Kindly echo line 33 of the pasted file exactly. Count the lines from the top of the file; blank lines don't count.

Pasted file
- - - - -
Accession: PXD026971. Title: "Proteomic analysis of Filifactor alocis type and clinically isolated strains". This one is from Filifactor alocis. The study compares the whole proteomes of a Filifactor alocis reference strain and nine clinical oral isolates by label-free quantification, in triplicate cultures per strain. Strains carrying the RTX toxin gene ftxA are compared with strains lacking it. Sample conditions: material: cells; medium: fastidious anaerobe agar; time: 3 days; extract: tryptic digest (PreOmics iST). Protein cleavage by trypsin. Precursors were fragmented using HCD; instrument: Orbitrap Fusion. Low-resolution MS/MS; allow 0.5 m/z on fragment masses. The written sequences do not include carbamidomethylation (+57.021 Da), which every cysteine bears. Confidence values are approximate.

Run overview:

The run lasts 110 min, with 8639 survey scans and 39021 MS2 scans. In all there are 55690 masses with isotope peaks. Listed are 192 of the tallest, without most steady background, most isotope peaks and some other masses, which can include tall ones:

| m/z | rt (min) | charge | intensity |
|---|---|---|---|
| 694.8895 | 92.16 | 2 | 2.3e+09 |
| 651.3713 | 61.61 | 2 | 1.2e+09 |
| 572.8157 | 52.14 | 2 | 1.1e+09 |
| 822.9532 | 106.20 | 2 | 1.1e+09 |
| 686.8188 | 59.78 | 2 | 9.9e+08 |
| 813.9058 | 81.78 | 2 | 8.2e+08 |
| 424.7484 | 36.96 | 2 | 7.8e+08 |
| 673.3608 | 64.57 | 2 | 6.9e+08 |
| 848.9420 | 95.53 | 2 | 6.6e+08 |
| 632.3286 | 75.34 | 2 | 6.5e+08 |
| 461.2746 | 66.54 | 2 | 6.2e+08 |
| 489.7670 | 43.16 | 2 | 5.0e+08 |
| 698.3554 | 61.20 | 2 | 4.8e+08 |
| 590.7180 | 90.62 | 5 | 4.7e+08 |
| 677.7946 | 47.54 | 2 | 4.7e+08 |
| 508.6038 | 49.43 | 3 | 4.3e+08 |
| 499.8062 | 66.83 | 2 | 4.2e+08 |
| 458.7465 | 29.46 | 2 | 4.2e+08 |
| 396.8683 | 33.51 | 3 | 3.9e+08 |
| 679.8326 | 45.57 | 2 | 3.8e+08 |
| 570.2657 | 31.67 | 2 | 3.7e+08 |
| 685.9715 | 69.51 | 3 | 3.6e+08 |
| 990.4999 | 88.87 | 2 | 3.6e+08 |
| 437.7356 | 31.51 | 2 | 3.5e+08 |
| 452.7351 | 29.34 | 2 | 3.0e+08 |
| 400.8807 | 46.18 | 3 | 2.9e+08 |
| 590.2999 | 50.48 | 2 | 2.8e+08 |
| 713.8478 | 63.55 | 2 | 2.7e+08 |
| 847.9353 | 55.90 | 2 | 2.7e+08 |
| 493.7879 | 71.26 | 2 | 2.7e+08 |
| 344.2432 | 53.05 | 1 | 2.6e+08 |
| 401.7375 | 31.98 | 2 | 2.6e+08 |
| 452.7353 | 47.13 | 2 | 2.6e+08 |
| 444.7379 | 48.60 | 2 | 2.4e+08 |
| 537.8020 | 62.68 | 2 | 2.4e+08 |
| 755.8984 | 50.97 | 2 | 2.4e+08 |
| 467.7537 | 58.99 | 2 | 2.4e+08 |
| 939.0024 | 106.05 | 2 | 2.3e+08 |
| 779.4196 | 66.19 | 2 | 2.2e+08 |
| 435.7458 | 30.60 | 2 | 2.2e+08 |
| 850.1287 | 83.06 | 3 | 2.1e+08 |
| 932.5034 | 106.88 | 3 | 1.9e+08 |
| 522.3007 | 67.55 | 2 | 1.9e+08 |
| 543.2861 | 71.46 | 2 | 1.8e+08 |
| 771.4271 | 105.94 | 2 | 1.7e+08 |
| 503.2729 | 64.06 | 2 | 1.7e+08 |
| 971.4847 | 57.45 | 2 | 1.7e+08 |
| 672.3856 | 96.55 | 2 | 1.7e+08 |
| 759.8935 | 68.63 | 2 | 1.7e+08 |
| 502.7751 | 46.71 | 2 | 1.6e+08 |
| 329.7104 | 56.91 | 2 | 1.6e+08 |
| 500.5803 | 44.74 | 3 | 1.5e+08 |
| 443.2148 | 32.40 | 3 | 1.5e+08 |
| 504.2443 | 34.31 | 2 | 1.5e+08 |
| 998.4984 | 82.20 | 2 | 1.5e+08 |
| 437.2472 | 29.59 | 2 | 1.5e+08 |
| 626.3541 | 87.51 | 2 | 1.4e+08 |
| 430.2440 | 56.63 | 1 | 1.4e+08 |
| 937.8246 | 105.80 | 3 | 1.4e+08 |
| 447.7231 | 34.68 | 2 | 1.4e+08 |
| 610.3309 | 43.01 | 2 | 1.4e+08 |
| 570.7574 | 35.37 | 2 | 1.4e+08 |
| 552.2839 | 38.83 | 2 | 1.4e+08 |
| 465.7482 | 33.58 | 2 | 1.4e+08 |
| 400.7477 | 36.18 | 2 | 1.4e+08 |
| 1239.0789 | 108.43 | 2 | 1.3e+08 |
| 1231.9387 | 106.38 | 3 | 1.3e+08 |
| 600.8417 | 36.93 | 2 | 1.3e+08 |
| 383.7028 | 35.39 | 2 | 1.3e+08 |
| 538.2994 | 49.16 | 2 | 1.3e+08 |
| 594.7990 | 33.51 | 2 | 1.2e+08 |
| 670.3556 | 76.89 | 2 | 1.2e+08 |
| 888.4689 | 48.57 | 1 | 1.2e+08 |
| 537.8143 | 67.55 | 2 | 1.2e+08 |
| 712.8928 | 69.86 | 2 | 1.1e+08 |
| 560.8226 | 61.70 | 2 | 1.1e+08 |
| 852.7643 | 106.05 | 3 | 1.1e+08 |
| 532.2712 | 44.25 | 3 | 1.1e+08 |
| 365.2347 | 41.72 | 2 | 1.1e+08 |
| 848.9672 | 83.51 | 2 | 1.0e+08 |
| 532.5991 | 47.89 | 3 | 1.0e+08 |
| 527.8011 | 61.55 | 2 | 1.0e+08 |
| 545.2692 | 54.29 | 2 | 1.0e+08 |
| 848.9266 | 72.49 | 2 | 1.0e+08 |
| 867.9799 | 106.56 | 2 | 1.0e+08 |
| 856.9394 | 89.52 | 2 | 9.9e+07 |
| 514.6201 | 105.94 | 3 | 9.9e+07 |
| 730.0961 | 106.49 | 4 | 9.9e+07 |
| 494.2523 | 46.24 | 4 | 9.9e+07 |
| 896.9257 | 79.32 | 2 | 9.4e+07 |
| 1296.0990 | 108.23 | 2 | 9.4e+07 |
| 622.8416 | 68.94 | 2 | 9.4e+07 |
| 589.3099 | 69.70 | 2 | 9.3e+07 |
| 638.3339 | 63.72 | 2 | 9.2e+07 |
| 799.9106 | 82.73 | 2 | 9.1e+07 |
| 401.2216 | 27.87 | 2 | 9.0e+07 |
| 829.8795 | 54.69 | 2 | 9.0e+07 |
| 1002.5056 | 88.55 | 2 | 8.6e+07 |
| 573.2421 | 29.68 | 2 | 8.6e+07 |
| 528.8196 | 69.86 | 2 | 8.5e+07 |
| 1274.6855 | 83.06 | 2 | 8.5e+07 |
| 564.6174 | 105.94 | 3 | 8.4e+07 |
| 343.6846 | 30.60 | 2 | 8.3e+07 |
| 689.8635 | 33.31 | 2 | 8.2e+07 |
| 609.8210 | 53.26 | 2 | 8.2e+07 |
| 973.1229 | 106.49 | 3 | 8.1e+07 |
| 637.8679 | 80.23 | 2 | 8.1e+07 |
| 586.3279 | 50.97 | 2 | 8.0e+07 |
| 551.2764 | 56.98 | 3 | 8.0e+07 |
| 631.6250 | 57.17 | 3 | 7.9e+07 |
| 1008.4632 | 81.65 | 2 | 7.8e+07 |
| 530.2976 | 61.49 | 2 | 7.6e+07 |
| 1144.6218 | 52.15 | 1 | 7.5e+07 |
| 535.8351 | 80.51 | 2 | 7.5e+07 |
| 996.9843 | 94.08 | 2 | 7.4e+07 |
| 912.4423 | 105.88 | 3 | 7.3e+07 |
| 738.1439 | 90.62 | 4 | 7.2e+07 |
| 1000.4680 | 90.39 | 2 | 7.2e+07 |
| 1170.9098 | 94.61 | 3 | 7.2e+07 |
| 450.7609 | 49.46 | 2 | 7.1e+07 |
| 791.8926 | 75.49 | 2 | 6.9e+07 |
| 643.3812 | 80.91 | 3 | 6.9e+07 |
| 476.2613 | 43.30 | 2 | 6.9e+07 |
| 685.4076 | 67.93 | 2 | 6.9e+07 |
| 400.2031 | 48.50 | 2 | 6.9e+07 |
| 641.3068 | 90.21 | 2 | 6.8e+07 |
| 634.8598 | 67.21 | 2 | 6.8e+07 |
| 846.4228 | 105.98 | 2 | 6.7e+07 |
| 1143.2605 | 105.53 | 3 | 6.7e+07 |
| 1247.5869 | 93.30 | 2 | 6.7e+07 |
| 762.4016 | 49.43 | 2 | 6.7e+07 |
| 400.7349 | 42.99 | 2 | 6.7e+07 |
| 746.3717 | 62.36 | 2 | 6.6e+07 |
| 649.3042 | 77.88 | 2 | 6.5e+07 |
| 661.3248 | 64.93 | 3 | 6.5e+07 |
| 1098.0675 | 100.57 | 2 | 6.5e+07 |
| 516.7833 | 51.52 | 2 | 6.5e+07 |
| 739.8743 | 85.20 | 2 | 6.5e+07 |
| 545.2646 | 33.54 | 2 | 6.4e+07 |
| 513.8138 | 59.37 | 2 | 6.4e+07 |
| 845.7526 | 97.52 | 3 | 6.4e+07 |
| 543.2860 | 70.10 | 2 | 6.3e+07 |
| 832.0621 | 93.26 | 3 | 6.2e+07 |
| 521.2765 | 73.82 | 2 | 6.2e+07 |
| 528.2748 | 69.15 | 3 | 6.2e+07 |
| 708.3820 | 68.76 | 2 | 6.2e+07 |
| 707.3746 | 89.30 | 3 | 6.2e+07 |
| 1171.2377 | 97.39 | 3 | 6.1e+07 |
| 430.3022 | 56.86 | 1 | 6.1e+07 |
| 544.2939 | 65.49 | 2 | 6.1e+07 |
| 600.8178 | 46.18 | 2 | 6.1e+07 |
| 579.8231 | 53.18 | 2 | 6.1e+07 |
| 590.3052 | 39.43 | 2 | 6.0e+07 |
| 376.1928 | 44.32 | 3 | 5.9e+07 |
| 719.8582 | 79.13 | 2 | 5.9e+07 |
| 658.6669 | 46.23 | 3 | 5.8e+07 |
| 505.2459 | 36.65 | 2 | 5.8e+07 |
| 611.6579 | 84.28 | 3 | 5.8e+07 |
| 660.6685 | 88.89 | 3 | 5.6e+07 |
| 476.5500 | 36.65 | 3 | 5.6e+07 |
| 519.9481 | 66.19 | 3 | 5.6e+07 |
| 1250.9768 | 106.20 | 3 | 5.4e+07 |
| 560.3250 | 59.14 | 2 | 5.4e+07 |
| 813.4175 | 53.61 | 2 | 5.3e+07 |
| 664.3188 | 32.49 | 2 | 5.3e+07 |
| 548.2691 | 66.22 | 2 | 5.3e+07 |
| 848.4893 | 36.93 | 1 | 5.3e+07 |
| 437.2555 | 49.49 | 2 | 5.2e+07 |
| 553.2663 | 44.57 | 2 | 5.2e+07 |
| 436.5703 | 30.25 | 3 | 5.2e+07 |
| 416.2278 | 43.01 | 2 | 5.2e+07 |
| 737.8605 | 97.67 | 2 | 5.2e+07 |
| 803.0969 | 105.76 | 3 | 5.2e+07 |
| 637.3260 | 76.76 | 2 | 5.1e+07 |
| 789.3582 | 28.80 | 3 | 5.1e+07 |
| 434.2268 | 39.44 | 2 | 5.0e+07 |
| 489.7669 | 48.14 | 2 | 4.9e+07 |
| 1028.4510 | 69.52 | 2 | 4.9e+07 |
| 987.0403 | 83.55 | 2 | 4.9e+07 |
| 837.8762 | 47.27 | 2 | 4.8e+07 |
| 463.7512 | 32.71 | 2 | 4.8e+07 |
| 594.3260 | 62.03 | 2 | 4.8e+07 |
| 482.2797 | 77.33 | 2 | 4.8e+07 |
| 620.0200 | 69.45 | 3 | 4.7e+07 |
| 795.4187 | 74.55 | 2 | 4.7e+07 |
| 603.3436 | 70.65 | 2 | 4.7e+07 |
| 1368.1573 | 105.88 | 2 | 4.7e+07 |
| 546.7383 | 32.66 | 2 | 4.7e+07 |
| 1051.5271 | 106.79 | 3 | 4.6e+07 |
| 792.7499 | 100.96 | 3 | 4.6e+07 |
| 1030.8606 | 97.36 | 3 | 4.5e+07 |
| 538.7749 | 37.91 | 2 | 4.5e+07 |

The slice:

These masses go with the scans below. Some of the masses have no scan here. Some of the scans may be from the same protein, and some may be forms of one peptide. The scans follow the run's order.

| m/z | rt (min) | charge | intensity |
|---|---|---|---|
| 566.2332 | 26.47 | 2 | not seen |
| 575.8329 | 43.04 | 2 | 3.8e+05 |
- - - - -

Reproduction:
| 713.8478 | 63.55 | 2 | 2.7e+08 |